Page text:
The Behemoth Helix

On the day after Thanksgiving, 2005, I finally started construction of the giant four-track, six-tier helix that connects the two levels of the railroad. While still in progress as of this writing (December 2005), progress is good. My good friend Walt has helped tremendously - this is a job that would be almost impossible for just one person, I think. My wife Denise also lent a helping hand as construction has progressed.

For other topics, click on the text links below.

The Roadbed Factory

Super-elevating the curves

Finding the layout's "Zero," or starting, elevation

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05_11_25_1000_Nuts_500_Washers.JPG (283601 bytes)Here you see most of the hardware required to build this baby - over 1000 (that's one thousand) 5/16th nuts and nearly three hundred each of flat washers and fender (extra-large outside diameter) washers. They're laying on my helix template, which will be the bottom tier in the finished helix. Not shown are the 36 5/16" threaded rods that will suspend the helix from the ceiling. Each tier of the helix will require two sheets of 1/2" plywood - the largest radius is 42 inches. With six tiers, that's twelve sheet of plywood. Add to that two 3/4" sheets of plywood for the main framework and you've got most of what it took to build this helix.

05_11_25_Walt_Marking_the_Suspension_Frame.JPG (282035 bytes)Here Walt is marking out the curves for one end of the elongated helix on the main suspension framework. The basic approach for construction is to suspend the subroadbed from a framework attached to the basement ceiling. The threaded rods I mentioned above are the suspension members. Different levels for the helix will be adjusted to proper height using nuts threaded onto the rods. The rods are suspended from a main framework that looks just like one of the tiers of the helix, except it's made from 3/4 inch plywood rather than the tiers' 1/2 inch plywood.

This will get clearer as you look at the photos below.

05_11_25_Drilling_the_Stack_1.JPG (285478 bytes)Here Walt is drilling the locations for the suspension roads in all tiers of the helix at once. All rod locations were marked on the template, and then all the pieces are stacked, aligned and drilled. This way we know the rod holes will all line up in the assembled helix. The lighter-colored thicker piece of plywood just below the template is the main framework.

I didn't put a picture of us cutting the helix sections from sheets of plywood - that would have been pretty boring!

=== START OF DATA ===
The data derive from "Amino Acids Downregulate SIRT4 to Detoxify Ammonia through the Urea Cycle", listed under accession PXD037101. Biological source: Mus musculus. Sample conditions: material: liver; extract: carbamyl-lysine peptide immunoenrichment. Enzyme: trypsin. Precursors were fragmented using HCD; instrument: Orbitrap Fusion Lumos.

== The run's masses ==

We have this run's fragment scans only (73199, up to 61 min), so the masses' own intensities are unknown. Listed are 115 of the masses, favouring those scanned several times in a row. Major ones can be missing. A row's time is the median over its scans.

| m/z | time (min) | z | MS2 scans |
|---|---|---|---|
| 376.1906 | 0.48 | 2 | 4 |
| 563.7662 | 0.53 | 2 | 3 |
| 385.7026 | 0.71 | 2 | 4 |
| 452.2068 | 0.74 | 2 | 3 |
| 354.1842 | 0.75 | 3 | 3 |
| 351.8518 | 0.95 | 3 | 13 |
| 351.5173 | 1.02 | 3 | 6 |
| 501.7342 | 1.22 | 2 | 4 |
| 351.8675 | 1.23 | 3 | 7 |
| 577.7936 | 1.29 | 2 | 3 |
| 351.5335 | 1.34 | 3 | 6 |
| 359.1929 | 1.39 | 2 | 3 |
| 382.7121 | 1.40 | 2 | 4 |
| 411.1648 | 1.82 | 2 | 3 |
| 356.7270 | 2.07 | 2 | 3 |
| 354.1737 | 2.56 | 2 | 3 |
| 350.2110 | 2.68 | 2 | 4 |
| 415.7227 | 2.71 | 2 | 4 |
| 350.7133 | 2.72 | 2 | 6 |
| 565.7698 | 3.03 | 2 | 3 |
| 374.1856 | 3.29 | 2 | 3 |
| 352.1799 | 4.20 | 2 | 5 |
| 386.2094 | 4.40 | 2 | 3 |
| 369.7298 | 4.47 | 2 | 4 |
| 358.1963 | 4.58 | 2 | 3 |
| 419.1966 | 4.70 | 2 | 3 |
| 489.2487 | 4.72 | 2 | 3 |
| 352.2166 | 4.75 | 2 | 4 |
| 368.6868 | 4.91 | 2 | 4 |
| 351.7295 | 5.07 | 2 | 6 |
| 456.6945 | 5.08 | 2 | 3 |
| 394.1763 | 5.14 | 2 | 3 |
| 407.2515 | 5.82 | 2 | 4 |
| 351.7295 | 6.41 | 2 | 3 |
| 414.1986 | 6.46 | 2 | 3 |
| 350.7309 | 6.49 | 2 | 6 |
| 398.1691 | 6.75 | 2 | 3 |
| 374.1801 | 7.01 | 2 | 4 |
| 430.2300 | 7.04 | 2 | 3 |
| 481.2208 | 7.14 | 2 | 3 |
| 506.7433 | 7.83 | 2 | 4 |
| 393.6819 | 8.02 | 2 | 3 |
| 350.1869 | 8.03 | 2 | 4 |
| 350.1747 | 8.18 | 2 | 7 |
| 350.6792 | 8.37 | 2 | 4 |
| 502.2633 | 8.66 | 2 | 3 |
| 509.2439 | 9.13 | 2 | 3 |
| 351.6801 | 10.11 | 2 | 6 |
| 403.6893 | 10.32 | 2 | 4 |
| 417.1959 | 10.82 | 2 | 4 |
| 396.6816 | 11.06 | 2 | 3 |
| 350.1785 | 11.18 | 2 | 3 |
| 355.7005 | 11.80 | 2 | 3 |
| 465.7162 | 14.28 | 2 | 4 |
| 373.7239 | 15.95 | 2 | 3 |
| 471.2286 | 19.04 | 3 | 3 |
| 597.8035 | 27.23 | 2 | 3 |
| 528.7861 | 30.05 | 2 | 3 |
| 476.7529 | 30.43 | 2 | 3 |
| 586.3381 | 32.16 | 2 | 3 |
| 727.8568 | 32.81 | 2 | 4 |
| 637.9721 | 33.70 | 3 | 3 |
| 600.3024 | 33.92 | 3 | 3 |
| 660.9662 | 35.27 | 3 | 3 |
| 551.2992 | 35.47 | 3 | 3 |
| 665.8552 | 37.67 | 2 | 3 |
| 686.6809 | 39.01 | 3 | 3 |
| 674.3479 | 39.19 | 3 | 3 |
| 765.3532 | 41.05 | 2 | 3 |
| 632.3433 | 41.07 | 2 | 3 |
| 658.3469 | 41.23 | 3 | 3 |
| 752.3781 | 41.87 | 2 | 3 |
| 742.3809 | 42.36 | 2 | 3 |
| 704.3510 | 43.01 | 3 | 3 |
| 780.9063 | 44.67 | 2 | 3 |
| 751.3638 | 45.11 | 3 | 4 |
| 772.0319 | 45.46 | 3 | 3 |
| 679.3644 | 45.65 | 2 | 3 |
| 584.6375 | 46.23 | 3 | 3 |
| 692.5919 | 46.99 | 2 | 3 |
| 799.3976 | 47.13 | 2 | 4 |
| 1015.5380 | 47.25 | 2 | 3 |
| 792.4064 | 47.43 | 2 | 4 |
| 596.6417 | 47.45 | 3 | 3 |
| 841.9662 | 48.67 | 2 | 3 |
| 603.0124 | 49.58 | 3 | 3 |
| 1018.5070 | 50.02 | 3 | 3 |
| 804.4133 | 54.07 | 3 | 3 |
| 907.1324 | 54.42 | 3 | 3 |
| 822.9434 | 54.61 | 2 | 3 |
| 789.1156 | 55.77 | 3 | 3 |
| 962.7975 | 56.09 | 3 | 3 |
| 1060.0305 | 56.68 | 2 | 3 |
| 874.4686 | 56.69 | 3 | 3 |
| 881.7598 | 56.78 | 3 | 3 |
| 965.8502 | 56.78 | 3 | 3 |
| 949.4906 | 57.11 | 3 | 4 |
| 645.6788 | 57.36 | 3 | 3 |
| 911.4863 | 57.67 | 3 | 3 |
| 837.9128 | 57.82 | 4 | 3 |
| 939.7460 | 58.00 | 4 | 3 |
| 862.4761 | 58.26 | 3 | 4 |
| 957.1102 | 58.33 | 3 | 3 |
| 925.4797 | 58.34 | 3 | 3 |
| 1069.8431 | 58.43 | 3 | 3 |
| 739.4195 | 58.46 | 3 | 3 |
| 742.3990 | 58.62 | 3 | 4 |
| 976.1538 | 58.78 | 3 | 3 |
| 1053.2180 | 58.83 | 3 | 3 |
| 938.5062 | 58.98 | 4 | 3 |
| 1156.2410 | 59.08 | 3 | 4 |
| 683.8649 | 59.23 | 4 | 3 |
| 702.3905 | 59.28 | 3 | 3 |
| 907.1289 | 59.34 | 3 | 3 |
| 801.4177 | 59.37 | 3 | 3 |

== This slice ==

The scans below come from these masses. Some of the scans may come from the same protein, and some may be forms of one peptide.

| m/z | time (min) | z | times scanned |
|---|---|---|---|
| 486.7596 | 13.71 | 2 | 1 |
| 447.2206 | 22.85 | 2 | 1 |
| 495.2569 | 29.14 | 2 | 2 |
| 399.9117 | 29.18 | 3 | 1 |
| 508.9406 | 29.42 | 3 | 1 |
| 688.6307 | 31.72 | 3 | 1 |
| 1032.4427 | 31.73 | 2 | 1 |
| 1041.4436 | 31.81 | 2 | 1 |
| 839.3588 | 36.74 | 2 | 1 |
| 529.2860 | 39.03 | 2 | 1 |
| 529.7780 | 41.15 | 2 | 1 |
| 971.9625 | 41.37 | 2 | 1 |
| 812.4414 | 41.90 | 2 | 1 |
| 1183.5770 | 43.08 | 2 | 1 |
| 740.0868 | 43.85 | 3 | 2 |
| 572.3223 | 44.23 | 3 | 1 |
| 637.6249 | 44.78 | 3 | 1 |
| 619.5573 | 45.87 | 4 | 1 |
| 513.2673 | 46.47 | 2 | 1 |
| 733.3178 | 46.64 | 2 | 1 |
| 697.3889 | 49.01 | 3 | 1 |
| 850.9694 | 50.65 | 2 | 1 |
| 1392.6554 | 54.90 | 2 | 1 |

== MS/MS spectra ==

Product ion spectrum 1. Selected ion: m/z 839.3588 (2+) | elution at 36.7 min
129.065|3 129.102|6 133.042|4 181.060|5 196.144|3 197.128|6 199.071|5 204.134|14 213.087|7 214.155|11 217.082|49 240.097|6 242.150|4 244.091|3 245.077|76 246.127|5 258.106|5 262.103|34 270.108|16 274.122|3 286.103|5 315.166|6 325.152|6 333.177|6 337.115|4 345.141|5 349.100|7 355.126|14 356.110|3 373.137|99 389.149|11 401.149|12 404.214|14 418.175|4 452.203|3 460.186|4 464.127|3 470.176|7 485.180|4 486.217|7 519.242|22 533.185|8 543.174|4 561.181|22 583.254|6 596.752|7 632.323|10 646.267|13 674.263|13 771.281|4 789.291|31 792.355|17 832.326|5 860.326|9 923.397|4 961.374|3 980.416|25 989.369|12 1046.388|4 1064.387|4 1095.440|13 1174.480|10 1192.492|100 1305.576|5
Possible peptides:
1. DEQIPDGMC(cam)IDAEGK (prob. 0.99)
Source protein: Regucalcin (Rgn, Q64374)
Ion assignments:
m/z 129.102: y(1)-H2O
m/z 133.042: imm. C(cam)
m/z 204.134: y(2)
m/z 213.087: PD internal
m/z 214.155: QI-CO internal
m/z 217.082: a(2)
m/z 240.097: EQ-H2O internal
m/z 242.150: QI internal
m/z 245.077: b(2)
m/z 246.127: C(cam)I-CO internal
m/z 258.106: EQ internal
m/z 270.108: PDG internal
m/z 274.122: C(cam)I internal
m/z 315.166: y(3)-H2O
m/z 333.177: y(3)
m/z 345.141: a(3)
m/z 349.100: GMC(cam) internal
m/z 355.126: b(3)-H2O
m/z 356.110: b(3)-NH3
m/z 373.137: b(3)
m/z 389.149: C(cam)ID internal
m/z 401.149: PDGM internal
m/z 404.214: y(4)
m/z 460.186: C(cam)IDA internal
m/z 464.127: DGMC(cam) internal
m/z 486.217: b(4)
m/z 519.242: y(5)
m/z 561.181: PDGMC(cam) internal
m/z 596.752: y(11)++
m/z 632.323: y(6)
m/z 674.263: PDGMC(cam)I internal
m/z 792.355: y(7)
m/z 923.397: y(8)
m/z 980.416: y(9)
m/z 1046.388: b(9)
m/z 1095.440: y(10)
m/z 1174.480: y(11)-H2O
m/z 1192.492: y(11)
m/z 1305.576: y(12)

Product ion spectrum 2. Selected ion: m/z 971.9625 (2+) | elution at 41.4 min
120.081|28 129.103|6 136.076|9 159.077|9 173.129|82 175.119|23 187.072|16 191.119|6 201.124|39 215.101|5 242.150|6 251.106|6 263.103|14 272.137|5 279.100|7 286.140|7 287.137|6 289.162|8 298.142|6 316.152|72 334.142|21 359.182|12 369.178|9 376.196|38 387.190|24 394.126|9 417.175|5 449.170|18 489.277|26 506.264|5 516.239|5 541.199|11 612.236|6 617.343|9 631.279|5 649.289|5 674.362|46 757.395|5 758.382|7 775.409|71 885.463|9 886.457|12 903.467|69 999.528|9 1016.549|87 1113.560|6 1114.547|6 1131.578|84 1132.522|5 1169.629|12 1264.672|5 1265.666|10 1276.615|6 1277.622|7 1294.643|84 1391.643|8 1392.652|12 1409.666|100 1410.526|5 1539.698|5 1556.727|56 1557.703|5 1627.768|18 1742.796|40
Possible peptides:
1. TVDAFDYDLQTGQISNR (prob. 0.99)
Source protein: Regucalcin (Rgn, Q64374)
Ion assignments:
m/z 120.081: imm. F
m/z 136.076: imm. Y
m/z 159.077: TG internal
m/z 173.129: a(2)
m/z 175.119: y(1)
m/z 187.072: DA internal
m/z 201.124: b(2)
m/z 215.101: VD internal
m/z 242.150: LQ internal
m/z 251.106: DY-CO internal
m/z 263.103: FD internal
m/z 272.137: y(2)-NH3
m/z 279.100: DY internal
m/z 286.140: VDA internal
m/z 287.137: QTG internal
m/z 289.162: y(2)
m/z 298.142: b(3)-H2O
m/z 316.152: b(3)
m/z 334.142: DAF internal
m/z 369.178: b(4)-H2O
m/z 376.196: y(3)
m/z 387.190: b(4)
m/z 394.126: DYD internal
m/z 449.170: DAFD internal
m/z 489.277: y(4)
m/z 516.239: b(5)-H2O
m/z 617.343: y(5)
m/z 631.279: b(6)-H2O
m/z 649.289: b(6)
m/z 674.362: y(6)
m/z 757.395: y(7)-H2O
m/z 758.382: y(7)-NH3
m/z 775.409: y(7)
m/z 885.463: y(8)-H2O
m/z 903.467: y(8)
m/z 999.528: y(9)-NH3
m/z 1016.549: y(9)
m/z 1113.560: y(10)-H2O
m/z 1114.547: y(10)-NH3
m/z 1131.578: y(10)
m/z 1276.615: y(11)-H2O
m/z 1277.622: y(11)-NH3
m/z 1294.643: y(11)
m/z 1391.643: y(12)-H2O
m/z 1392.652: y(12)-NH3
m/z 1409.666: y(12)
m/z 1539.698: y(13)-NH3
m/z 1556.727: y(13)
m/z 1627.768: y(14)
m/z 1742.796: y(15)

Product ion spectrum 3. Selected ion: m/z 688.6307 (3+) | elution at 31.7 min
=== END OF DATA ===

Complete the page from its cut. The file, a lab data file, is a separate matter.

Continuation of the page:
05_11_27_Supports_4.JPG (276314 bytes)After we drilled all the rod holes, we assembled the main suspension frame and installed it near the ceiling. We temporarily supported it while adjusting it's final location to the track plan, then began constructing the simple mounts you see here.

The mounts are constructed of scraps of 1/2" plywood, with a few having 2X3 legs. The legs are just screwed to joists, and a horizontal bar is attached to those under the framework, neatly supporting the frame while allowing for a little bit of adjustment in the helix position.

05_11_27_Supports_5.JPG (278502 bytes)Another view of some supports. Their construction is quick and dirty, but sturdy and flexible enough to allow for varying reaches across joists - whatever span is required.

When the rest of the helix framework is assembled and I'm certain everything aligns properly, I'll trim the excess off all the support legs and joist ends.

05_11_28_Main_Suspension_Framework_Completedd.JPG (274579 bytes)Here is the main suspension framework completely installed and ready to support the helix itself.
05_11_30_Rod_Installation_in_Semicircle_Complete___Installing_tiers.JPG (287139 bytes)The suspension rods, all 16 of them, are installed on the nearest semi-circle, and the top level of the helix is installed. The second level is mounted onto the bottom of the rods but not yet raised. All tiers except the lowest will be run clear up to the top of the suspension rods to allow tracklaying on the lowest level. As tracklaying progresses, additional sections of the helix will be lowered into position and tied to completed sections to allow tracklaying to proceed around the helix from bottom to top. That means all four tracks will be laid at the same time on each level, even though some of those track won't be used for several years. They will be tested thoroughly, however!